We're up early and out of Stillwater Harbor by 8am on the way across Whale Bay and up its Small Arm to drop the prawn traps. We drop'em and continue up to the end of Small Arm to scope out tonight's anchorage. It looks pretty good with a majestic snow-capped mountain view.
By the time we're able to begin fishing it's well after 11am. We start at the base of the Small Arm trolling the coastline towards the Great Arm. Within minutes the call from the back of the boat is "Fish On" and sure enough we land a medium size coho salmon. As soon as that fish is aboard the lines are back in and King salmon is hooked up.
Now as most of you know Alex has hearing in only one ear, and with the door shut it's difficult to hear the "Fish On" call. The call is needed so that he can take the boat out of gear until the fish is aboard. A better sounding device is needed.
Sometime in the 1800's the Coast Guard required all boats to have a ship's bell. The bell is considered a manual sounding device. It's a backup for today's ship's whistle, boat horn and siren sounder but typically is never used. Wild Blue's bell is mounted just outside the rear door, super handy for the fisherman, and rings a sound that Alex can hear all the way from the pilot house.
Sid hooks into a big King.
Roger fights a King.
As the day progresses, the sweet sound of ringing bells brightens our day. Within 3 hours we have several fish and are on our way to pick up the crab traps. By the way there are no crabs in Stillwater Harbor. By 5pm we anchor at the end of Small Arm and launch the tender to reset the crab traps there.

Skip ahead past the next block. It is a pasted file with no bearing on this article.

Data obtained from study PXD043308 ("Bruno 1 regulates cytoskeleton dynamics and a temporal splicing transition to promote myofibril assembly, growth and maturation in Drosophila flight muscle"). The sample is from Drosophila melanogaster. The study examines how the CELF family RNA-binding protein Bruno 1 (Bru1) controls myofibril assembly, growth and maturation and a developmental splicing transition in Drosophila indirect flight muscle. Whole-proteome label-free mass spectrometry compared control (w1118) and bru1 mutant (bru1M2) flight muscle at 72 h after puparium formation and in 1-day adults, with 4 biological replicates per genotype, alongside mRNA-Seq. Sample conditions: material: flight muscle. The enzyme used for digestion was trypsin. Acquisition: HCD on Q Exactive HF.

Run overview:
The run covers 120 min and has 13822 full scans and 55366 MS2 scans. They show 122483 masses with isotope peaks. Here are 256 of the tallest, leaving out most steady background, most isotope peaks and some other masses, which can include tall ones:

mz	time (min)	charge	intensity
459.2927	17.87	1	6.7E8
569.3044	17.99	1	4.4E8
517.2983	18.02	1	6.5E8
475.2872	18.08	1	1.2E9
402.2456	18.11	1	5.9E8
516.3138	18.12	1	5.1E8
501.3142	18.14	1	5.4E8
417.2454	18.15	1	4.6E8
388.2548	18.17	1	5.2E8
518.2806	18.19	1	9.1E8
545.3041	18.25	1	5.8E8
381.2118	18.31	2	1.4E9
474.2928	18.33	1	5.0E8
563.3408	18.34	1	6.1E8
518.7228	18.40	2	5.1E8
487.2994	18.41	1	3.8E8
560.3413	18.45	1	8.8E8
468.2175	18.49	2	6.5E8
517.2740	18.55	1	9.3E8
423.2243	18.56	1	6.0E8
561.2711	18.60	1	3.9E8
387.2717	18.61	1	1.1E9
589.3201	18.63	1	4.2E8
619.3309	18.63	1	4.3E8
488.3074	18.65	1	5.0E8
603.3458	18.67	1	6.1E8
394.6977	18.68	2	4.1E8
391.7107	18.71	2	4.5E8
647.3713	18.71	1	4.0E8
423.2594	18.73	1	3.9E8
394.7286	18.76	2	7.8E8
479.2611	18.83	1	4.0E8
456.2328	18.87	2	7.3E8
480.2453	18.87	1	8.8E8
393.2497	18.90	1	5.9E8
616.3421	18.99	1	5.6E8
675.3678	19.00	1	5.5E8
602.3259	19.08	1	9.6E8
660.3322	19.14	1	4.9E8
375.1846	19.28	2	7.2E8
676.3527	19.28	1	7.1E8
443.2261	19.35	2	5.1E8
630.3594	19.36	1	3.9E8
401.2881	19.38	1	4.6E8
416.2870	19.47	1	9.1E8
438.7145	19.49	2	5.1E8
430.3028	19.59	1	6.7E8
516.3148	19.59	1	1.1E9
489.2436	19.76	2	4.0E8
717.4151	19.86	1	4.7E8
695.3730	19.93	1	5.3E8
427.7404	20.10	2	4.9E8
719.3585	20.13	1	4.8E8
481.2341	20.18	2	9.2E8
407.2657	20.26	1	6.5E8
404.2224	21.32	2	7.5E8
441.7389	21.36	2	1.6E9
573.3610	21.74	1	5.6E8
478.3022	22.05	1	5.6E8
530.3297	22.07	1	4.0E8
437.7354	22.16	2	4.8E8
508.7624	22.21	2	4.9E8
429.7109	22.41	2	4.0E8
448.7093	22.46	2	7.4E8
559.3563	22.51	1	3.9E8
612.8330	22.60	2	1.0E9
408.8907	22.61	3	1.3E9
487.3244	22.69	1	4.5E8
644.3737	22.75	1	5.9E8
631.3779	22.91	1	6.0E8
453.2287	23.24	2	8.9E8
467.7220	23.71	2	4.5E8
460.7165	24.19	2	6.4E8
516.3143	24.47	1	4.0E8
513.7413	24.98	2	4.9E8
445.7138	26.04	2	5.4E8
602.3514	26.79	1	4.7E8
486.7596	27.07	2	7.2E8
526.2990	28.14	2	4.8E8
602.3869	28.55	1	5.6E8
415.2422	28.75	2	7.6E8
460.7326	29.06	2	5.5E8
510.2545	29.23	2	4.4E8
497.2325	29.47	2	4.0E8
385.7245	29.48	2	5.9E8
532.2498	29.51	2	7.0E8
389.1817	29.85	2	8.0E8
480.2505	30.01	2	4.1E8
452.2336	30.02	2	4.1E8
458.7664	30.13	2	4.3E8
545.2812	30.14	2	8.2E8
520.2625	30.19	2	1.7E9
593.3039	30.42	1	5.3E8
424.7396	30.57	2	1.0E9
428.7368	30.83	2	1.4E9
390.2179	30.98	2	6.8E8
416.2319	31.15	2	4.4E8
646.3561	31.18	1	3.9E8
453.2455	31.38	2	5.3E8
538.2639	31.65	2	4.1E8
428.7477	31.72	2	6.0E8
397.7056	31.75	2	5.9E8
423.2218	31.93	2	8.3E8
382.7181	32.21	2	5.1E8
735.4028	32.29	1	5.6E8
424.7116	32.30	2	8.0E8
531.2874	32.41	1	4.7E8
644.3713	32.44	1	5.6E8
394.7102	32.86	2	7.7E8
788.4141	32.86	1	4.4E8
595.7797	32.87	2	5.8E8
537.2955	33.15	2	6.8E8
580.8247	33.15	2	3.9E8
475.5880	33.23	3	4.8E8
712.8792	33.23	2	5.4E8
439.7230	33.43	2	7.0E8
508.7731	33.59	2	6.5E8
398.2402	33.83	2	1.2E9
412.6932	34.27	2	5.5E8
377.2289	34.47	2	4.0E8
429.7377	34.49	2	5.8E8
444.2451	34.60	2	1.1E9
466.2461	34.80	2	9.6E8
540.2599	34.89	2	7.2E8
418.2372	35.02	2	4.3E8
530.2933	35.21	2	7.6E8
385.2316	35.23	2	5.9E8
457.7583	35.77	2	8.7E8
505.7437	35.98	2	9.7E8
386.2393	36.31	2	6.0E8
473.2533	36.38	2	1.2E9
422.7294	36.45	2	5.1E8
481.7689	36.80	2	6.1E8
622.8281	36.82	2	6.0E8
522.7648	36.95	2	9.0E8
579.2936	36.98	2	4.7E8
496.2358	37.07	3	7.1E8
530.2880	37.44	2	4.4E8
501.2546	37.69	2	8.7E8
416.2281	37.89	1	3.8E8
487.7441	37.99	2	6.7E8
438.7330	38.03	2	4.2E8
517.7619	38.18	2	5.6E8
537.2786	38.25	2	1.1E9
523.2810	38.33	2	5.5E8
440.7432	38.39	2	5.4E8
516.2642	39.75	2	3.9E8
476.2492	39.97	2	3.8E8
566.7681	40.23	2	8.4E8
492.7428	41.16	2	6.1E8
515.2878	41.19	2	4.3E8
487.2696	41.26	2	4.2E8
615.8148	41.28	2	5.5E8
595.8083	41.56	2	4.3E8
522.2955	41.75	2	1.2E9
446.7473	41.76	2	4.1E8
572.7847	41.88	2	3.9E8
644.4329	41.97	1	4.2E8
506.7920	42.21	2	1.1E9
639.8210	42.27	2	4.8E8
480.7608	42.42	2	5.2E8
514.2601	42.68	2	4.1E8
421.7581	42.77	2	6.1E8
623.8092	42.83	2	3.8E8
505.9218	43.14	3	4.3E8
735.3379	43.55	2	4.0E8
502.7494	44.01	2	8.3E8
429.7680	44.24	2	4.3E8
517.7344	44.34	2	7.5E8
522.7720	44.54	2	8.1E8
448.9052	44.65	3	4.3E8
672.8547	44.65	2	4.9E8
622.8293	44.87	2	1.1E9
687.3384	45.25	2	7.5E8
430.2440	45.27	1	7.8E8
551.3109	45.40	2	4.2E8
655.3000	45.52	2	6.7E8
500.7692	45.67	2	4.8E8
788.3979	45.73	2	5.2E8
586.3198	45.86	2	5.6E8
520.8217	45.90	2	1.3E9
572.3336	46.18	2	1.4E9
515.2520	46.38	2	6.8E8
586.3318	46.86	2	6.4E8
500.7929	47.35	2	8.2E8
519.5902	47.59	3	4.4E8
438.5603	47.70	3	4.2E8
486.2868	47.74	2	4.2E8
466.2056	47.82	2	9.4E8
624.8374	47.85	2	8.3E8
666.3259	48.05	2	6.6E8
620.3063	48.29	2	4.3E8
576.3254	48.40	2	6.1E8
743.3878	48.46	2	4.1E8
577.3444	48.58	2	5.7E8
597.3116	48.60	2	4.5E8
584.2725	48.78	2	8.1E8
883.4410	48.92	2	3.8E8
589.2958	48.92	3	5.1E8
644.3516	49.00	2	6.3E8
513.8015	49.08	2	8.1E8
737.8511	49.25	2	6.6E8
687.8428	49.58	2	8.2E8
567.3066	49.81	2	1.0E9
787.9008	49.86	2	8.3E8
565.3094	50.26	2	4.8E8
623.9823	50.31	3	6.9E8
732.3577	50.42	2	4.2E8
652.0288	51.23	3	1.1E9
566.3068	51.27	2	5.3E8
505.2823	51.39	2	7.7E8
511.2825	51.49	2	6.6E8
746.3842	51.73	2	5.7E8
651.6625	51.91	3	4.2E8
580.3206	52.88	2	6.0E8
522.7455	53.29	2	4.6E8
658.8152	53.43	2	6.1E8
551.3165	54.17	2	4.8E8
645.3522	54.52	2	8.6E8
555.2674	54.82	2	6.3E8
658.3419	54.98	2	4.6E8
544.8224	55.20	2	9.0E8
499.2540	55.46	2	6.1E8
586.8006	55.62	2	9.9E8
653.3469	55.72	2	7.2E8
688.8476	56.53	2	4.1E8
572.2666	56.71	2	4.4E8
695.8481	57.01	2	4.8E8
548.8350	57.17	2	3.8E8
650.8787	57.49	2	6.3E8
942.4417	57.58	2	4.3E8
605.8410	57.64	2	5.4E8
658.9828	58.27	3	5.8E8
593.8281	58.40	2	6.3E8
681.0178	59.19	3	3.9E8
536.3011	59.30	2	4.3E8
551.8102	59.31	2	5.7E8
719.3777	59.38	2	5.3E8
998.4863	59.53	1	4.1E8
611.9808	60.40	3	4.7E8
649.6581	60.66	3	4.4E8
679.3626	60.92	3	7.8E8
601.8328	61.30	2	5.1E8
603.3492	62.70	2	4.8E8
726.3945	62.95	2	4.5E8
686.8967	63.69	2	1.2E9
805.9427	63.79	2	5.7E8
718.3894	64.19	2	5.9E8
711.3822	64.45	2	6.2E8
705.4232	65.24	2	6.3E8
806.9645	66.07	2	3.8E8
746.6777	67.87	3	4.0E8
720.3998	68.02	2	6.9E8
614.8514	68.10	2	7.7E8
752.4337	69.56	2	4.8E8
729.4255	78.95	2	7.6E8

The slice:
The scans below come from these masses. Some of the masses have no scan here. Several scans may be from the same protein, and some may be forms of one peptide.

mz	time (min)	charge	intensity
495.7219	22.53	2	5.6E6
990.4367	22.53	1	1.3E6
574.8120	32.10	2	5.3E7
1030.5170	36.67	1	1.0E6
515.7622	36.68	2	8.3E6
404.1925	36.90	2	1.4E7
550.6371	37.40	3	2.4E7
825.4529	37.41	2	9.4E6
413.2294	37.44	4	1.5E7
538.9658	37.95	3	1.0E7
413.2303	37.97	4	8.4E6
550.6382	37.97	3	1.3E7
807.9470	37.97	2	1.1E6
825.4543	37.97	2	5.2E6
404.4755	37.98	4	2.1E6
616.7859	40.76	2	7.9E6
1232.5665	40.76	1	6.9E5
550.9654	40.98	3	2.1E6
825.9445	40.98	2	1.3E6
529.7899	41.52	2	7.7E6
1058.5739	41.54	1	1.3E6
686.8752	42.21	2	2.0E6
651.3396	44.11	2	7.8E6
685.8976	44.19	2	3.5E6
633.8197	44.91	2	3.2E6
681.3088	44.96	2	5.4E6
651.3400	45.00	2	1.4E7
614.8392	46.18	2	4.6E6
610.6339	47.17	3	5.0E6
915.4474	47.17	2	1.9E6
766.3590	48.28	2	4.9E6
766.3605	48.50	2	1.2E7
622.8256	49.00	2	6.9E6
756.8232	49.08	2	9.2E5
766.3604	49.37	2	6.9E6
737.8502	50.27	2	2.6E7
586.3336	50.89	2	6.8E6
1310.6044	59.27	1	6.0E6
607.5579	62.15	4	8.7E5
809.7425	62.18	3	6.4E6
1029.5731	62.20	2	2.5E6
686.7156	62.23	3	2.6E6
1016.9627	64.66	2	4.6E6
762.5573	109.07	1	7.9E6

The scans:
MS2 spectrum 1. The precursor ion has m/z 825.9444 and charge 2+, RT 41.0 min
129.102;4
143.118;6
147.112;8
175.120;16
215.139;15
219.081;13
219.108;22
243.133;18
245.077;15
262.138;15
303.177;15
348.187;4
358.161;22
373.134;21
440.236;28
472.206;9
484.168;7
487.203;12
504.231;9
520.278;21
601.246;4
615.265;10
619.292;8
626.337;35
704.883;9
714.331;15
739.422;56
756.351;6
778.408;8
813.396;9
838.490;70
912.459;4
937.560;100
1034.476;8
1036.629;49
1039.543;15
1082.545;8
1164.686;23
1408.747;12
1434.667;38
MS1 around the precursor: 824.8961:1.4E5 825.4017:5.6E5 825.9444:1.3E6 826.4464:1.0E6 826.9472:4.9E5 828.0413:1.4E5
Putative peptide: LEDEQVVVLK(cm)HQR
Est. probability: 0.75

Roger and Alex are returning in the tender to the boat. They have set the traps and are attempting to tie up. Sid lends at helping hand to Roger attempting to get the tender closer. However, the opposite is occurring, and as the tender inches away, Roger loses balance and dunks (or was it leaps) head first into the cold Alaskan waters. Burrrrr!
Thankfully the man overboard is wearing an inflatable life vest. He is able to hold onto the tender without inflating the vest, but is unable to pull himself out of the water, even with Alex's help! By now the rest of us are worried that he may be getting the chills. He isn't speaking much, then suddenly mumbles "oh shit!" Are we witnessing the onset of hypothermia?
We quickly get the stern underwater ladder deployed and guide Roger to it. After 6 minutes or so in the water, he is able to leave it under his own power. Still worried about hypothermia we ask Roger to disrobe and go get in a hot shower, even though he insists he is not cold at all. Later after his hot shower, a check of the ocean temperature reveals it's a warm 66 degrees! ......Who knew.
|Whale Bay's notable locations.|
|Turning the corner into the end of Whale Bay's Small Arm.|
|A good day of salmon fishing up to this point!|
|Dave's seafood soup. Yum!|
|Roger's wallet and camera went for a swim too. Surprising what|
one finds in a wallet. Is this laundering money or what?